By Joe Pulizzi published April 21, 2011

4 Steps to Make Google’s Panda Update Work for You

An abbreviated article based on this topic first appeared in BtoB Magazine.

Arnie Kuenn, President of the Phoenix-based search and content agency Vertical Measures, calls the latest Google algorithm update (dubbed the Panda or Farmer Update) “one of the biggest, most significant updates from Google in years.”

Google Panda Update

The goal of the Google Panda update involves the filtering of low quality or duplicate pages that are deemed “not useful” to users. Google has called out so-called content farm sites such as the eHow and Answerbag juggernaut Demand Media, as well as those sites that feature a disproportional amount of advertising over informative text. The result has impacted millions of pages in almost every topic area. Those pages have been squeezed out of their organic search rankings with one push from the hand of Google.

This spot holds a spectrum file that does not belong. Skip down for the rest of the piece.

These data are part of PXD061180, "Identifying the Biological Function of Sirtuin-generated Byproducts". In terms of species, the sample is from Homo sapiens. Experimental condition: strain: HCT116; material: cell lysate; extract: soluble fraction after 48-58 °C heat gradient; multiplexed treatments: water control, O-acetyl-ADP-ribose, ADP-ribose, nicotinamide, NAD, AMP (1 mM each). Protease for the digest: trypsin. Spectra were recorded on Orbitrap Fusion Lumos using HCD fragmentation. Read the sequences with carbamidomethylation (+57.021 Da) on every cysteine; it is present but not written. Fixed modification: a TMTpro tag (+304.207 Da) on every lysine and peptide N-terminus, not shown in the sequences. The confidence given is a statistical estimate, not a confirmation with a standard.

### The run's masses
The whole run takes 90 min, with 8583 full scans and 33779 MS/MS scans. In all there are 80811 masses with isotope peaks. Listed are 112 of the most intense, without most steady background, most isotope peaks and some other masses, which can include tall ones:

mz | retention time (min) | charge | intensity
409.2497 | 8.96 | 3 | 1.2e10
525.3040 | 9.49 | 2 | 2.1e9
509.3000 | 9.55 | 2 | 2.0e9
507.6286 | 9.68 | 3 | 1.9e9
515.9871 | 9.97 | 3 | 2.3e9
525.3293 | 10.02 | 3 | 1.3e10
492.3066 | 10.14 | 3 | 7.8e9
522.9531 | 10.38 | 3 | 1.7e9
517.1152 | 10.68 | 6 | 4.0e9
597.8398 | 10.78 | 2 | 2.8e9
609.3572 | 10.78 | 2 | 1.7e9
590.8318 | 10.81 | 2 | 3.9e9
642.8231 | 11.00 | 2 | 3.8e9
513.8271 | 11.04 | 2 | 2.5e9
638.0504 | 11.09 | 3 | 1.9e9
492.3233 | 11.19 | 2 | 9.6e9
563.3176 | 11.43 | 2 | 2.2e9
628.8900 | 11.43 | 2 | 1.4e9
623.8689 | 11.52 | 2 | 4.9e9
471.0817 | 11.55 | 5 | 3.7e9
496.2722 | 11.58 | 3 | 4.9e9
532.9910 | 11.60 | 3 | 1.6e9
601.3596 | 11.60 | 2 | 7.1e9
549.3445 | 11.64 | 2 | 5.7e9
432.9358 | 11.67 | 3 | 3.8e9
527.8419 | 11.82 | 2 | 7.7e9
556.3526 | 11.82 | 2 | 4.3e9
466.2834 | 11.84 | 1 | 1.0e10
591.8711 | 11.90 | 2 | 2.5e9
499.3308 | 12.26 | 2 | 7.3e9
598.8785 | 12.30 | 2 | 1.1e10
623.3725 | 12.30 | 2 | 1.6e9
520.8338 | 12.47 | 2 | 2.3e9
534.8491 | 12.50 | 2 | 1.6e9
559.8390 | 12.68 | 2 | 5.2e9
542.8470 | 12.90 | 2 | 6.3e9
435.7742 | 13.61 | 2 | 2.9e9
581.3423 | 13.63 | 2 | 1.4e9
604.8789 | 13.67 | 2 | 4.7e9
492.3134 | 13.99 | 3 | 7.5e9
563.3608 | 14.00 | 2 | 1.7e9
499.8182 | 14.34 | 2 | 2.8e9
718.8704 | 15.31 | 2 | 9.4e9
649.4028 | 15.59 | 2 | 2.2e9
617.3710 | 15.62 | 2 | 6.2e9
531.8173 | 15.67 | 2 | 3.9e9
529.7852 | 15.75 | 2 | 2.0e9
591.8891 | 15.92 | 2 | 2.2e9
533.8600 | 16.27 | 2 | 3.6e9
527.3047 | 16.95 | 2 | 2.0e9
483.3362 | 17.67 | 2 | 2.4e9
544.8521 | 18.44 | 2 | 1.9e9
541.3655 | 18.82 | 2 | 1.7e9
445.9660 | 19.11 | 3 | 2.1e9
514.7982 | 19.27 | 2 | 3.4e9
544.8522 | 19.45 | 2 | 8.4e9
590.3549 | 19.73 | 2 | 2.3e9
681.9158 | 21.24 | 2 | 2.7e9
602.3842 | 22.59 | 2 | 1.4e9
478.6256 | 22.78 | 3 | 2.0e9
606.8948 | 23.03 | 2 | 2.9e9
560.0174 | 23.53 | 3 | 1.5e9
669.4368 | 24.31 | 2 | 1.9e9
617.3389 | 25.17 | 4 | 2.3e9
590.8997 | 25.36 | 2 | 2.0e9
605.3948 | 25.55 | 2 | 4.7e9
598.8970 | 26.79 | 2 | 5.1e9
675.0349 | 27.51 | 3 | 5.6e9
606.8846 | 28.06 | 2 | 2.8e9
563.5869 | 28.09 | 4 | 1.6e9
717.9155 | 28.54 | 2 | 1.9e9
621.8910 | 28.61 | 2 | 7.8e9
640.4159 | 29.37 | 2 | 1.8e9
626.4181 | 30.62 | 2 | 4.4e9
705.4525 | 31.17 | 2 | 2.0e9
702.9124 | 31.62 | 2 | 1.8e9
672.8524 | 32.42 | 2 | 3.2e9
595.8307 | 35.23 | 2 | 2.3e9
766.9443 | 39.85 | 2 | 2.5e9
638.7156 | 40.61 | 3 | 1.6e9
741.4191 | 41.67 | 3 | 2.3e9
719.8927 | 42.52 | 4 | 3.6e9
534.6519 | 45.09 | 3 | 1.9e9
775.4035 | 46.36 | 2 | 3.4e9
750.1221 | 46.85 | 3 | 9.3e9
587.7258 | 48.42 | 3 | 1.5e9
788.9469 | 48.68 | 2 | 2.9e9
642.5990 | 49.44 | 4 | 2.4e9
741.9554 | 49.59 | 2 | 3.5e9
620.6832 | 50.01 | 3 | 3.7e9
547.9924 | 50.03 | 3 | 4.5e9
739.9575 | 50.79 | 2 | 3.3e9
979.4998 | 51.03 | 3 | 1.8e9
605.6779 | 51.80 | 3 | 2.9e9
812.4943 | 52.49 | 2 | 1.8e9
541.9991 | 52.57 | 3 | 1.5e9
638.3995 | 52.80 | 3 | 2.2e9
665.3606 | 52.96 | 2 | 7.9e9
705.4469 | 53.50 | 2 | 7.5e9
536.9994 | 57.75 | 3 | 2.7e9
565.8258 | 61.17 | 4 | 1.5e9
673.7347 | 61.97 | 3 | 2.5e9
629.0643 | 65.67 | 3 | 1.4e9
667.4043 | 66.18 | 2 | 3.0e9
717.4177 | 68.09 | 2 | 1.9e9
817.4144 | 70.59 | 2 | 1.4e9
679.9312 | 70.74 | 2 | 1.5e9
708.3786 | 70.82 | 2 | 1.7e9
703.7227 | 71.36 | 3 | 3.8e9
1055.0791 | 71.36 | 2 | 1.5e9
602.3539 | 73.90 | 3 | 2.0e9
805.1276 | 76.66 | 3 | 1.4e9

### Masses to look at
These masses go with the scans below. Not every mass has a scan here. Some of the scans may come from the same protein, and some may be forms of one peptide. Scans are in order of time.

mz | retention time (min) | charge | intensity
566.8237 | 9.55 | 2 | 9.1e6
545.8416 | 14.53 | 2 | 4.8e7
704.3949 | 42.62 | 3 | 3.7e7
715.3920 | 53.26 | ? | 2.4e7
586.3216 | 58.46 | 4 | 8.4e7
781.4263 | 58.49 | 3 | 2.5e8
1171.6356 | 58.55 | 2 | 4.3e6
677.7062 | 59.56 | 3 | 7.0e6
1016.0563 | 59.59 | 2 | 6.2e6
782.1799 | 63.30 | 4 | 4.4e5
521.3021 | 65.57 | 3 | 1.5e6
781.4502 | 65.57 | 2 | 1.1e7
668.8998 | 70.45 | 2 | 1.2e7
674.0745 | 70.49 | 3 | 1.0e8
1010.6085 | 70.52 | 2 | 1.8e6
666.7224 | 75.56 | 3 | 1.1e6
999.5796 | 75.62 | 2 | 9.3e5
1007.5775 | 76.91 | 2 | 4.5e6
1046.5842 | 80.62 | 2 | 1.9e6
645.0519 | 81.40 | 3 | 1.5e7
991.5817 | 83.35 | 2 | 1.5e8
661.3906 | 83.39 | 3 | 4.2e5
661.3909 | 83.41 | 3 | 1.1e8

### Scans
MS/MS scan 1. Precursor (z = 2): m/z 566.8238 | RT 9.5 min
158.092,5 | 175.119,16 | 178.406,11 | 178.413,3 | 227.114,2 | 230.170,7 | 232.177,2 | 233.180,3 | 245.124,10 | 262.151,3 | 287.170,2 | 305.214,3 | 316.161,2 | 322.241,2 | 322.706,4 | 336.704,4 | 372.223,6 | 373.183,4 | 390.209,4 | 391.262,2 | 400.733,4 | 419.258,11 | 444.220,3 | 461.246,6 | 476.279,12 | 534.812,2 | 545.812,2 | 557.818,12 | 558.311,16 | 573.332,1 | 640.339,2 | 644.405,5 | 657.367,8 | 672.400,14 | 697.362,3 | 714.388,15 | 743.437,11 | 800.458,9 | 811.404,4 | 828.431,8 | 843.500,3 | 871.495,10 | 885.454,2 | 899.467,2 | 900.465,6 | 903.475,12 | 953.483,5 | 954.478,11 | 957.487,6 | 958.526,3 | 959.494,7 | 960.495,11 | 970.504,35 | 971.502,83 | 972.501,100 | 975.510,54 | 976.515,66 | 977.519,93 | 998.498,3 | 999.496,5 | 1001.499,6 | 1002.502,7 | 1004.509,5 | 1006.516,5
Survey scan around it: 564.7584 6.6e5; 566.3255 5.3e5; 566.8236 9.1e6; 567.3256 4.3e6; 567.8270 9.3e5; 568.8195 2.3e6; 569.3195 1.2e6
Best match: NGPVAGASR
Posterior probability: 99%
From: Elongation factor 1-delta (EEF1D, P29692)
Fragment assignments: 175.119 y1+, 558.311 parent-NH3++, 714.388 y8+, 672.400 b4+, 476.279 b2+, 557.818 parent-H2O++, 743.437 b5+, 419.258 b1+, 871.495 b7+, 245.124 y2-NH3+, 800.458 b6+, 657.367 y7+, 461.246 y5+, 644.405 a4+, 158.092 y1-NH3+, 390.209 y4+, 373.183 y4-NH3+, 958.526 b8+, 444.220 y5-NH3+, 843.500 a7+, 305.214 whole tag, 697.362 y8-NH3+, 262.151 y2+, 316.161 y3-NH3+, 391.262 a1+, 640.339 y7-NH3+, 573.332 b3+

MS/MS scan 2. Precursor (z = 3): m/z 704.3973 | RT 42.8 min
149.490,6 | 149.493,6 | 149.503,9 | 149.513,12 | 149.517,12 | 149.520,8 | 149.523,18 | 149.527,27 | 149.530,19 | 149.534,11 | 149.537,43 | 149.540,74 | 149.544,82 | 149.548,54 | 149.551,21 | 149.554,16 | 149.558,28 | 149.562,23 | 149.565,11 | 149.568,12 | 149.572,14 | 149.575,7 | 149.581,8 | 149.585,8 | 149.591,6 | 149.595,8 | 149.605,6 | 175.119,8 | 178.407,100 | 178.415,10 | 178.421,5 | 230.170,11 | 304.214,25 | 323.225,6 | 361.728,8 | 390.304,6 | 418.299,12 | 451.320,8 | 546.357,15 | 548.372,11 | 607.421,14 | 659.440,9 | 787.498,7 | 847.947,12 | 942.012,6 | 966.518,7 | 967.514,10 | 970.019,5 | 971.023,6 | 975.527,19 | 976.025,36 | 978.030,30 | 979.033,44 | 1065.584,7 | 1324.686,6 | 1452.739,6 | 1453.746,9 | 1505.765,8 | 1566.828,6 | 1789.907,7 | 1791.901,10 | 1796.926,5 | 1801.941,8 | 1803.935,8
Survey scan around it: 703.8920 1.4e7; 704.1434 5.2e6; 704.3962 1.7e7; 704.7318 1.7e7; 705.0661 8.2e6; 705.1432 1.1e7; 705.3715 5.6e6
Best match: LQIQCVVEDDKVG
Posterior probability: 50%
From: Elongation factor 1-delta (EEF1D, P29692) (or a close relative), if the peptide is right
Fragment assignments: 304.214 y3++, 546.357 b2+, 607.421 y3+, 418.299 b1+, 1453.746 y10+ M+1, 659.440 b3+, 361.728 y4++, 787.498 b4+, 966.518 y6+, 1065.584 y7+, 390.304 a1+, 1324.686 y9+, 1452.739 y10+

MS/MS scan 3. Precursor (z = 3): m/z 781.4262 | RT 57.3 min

And it doesn’t stop there.

Jason Calacanis, founder of human-powered search engine site, almost immediately announced a 10% employee reduction due to the impact the Panda update had on his website. “It’s hard not to be disappointed since we’ve been spending millions of dollars on producing highly professional content,” said Calacanis in an email to staffers.

Whether deserved or not, it’s happening. Kuenn states that “…it’s not personal. Since this was an algorithmic update, Google does not judge sites individually. Low quality pages on a site can cause rankings for the entire site to decline, even the high quality pages.”